My fingernails are in the way!

September 30, 2004 at 07:28 PM · I've been taught that the proper way to place the fingers on the fingerboard is perpendicular to it. Is this right? If so, I've got a large problem because my fingernails are in the way. I've tried cutting them, but I can't seem to cut them short enough to achieve "perpendicularity". Are my fingernails just attached too far down? Any suggestions?

Replies (8)

September 30, 2004 at 09:41 PM · Perpendicular is ideal because you will need to bring your wrist around to the side of the neck instead of letting it just hang underneath. Having your wrist and hand in this position allows you to reach the notes on the lower string (G). Secondly, practice, practice, practice!... and trim nails every week.

Just playing regularly helps the nail bed recede and also helps to form a little pad or callous which helps to thicken the skin at the tips beyond where the trimmed nail ends. Trim close as you can to the skin but don't trim so close that it hurts. Leave about (+/- 1/8 to 1/16" growth) you can be your best judge on this. You should still see tiny bit of growth. We don't want to let bacteria (germs) get under the nails. Good Luck!

October 1, 2004 at 12:10 AM · Greetings,

Peggy, sorry if I am confuded here, but I think you might be talking about being parallel, orperhaps not?

Perpendicular would mean making a line across your fingertip that makes a corss with the nail line if it was extended in the air.

This line is slightly to the left of center in beginning stages.

The position of the w3rist, , assuming it is straight is determined by the fingers themselves. the left elbow remaining under the litlte finger. The ability to play in tune on other strings is governed by the elbow rolling fromleft to right or vice versa, a very importnat aspect oif etchnique that should be worked on right from the beginning.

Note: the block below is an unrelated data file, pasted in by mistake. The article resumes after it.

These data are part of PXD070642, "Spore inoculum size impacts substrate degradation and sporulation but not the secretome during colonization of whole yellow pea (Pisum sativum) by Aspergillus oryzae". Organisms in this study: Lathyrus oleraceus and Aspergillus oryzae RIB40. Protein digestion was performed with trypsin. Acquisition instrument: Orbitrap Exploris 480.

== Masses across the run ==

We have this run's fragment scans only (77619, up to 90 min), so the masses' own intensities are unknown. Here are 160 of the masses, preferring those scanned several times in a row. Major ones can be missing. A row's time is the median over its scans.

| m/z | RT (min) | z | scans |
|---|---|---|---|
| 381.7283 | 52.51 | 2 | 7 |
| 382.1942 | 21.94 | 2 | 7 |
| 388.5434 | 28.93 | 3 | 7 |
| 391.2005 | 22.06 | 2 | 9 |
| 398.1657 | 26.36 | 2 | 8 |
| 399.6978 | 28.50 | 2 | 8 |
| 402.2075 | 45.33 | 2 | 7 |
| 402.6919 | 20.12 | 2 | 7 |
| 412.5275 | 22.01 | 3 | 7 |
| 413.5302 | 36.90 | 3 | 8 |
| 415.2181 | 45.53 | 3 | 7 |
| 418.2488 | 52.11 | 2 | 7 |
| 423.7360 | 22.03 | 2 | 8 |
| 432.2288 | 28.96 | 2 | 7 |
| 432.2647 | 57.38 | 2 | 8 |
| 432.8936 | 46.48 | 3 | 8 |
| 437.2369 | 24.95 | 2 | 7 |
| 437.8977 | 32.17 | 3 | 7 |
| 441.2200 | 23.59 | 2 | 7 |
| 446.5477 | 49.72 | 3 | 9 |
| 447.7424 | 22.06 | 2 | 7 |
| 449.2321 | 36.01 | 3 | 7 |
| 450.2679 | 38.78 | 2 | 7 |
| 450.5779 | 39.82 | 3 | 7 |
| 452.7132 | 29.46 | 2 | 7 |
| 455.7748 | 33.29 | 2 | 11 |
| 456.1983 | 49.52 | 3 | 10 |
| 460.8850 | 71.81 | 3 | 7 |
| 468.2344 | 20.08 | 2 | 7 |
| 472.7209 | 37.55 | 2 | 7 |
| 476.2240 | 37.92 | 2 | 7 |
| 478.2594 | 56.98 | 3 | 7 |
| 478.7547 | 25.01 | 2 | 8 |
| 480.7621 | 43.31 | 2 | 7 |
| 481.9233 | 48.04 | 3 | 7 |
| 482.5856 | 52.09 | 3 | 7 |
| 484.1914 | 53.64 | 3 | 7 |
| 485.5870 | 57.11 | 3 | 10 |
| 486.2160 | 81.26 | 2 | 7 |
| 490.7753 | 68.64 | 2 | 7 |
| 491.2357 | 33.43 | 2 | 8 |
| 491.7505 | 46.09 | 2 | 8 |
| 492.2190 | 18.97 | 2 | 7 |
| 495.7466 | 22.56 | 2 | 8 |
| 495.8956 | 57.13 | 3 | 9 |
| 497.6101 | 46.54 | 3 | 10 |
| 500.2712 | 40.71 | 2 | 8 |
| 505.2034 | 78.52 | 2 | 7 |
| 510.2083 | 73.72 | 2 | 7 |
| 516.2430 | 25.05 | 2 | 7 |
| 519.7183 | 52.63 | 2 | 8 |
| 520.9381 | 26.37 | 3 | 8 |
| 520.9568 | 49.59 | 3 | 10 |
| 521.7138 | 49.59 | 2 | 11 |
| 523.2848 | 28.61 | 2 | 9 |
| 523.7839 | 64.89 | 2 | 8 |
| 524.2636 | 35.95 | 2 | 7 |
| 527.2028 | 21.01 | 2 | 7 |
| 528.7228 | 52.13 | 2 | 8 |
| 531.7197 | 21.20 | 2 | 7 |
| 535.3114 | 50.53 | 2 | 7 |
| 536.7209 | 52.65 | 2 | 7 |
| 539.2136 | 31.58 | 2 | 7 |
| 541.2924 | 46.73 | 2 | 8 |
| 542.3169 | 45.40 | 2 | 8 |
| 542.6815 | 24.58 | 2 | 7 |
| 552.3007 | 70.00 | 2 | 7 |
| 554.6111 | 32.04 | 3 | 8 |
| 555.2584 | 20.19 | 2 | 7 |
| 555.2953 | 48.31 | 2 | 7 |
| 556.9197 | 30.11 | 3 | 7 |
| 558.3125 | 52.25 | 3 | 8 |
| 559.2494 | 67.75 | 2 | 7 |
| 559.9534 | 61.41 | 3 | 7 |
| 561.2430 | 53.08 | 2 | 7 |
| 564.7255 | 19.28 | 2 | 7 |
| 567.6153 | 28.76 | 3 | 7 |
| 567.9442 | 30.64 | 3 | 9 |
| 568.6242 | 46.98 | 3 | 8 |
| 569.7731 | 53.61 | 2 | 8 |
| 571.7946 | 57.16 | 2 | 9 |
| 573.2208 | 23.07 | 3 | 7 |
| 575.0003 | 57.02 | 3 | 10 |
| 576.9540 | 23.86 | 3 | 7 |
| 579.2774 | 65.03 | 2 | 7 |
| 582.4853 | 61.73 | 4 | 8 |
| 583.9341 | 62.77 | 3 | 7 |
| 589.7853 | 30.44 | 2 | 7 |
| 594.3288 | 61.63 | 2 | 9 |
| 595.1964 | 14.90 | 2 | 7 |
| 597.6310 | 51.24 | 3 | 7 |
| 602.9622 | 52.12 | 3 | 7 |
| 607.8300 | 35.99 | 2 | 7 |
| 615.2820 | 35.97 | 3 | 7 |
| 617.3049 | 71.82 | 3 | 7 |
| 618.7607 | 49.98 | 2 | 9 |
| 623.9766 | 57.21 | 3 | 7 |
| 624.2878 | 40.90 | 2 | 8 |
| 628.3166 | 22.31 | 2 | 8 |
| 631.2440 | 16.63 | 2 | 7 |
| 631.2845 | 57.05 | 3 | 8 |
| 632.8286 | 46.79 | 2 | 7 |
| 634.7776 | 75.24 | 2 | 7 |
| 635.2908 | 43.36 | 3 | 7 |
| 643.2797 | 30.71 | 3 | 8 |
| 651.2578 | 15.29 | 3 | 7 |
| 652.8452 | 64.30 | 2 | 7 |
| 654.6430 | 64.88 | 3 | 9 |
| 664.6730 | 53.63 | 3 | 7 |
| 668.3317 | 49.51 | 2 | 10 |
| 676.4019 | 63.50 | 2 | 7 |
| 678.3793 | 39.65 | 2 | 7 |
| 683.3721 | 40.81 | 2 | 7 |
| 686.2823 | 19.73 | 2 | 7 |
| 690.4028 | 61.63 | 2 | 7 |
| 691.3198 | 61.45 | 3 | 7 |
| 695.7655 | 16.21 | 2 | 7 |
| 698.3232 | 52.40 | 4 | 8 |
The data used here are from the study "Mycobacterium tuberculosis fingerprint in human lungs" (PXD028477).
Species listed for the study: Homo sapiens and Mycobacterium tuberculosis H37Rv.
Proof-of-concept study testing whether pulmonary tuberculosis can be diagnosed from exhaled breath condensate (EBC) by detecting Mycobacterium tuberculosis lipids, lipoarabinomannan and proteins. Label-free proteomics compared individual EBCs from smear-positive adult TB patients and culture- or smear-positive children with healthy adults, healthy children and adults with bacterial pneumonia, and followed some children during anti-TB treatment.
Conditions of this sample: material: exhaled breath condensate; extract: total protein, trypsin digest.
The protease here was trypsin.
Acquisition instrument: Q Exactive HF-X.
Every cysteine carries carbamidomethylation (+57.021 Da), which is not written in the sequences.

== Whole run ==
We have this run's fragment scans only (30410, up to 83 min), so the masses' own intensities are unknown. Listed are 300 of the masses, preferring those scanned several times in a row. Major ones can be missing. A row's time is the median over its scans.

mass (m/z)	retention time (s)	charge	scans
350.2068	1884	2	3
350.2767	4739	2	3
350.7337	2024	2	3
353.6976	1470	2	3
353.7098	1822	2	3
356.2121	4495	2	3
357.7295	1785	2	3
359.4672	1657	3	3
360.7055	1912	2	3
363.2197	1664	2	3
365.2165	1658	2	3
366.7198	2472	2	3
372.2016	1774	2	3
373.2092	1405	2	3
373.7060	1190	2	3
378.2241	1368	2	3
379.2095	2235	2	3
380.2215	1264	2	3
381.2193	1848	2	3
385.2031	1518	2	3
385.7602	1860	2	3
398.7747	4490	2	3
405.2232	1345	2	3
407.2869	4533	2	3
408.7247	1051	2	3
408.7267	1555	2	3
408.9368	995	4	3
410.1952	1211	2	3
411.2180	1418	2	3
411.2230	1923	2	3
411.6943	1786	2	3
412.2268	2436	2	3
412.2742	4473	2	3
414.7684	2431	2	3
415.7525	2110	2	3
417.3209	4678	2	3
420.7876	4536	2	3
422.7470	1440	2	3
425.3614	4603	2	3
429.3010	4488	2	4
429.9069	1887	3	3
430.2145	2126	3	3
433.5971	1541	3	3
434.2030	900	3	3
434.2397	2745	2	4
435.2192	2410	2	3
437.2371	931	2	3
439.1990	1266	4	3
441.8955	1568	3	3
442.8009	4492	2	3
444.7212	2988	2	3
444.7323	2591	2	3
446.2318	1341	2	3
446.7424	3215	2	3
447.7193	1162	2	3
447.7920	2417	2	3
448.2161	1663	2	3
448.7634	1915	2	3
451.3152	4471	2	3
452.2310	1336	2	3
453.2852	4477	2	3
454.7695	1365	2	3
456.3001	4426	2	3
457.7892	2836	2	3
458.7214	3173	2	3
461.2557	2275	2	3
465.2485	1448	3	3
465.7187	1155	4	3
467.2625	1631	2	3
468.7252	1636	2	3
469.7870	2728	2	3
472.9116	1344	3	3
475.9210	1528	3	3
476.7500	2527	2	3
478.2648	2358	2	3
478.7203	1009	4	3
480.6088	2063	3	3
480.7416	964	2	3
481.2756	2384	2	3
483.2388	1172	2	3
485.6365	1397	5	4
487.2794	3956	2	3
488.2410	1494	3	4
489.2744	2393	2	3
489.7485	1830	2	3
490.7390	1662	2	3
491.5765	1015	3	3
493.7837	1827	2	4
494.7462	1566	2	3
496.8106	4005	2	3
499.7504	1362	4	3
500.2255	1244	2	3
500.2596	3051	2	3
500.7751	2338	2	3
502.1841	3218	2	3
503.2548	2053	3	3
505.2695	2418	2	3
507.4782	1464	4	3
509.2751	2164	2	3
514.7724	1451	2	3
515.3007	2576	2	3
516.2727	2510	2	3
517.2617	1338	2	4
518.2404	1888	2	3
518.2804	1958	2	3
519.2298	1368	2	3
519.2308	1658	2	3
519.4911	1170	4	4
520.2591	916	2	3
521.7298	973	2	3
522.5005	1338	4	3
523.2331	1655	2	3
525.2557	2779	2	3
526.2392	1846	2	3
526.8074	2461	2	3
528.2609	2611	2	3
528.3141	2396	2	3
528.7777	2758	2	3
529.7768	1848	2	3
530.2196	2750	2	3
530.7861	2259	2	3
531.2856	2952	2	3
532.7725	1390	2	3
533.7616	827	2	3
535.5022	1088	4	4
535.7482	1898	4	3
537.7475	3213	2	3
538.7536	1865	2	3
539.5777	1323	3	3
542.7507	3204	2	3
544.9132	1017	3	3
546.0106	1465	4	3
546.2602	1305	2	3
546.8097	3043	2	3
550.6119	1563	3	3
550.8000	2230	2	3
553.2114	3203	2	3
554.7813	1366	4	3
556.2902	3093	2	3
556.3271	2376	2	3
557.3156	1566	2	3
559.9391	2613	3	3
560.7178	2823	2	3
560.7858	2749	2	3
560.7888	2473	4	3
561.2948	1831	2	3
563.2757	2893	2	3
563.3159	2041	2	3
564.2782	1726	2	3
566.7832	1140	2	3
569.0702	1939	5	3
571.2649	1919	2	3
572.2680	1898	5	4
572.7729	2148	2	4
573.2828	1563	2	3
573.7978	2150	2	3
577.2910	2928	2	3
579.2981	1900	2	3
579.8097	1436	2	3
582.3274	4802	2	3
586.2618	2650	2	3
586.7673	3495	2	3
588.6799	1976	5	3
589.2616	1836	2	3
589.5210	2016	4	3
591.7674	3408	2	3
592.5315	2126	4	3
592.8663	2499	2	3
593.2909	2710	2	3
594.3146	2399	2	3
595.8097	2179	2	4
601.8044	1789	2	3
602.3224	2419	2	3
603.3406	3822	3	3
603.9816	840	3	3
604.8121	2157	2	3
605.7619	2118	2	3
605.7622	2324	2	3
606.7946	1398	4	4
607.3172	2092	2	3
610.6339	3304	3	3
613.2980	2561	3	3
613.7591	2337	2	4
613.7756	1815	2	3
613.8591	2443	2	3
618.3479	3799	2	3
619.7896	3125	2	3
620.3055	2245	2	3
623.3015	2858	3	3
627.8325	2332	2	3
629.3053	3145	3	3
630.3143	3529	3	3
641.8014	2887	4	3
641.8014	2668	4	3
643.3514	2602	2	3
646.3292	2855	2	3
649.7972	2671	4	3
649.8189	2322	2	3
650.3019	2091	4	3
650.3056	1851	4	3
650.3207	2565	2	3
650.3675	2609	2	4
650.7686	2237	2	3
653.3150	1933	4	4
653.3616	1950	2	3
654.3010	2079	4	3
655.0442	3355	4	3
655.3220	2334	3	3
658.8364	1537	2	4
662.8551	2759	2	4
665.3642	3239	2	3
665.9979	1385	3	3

If the nails are in the way the neck of the instrument may actually need to be just a litlte lower down the index finger so that mor epad is on the string . The tips of the fingers appear a little more open ratehr than an awkward square shape.



October 1, 2004 at 03:54 AM · Left elbow under the 4th finger? I've never heard it explained that way, and once again you may have helped me solve a year old problem.

October 1, 2004 at 04:16 AM · Greetings,

happy birthday dear problem,

happy birthday toooo yoooo,



October 1, 2004 at 07:01 PM · Maybe try to file your nails down after you cut them?

October 1, 2004 at 07:02 PM · I usually have to cut my nails every few days...around 3 or 4. My nails grow really fast! They really do get in the way, you just have to keep cutting them.

October 1, 2004 at 07:32 PM · I've cut them back to the point where it's uncomfortable for me to cut them anymore, and I've tried filing them down. I don't think I can get them any shorter without drawing blood. :)

Perhaps I need to keep pushing them shorter little by little?

October 1, 2004 at 07:37 PM · Don't do anything with your nails. Just lower your hand so when your fingers are on the string, your nails face to you. Notice, now you place fingers a little more flat (the best position for vibration) and not "perpendicular" to the fingerboard. In this position you have more flexibility, more adventage for stretching finders, better technique. You can check it if you just raise your left hand in playing position (without the violin) and look at your natural finger position. They are NOT perpendicular to the imagined fingerboard, but your nails face to you. Now take the violin, press hard your fingers one by one on A string, take fingers off and look at the string trace on the fingertips. If you do it correctly, this trace will appear like diogonal line which crosses the fingertip in the middle (sometimes not in the middle, it depends on special finger position and other things...) from lower left fleshy part to the right corner of fingernail. Sorry, my English is bad ^-^ GL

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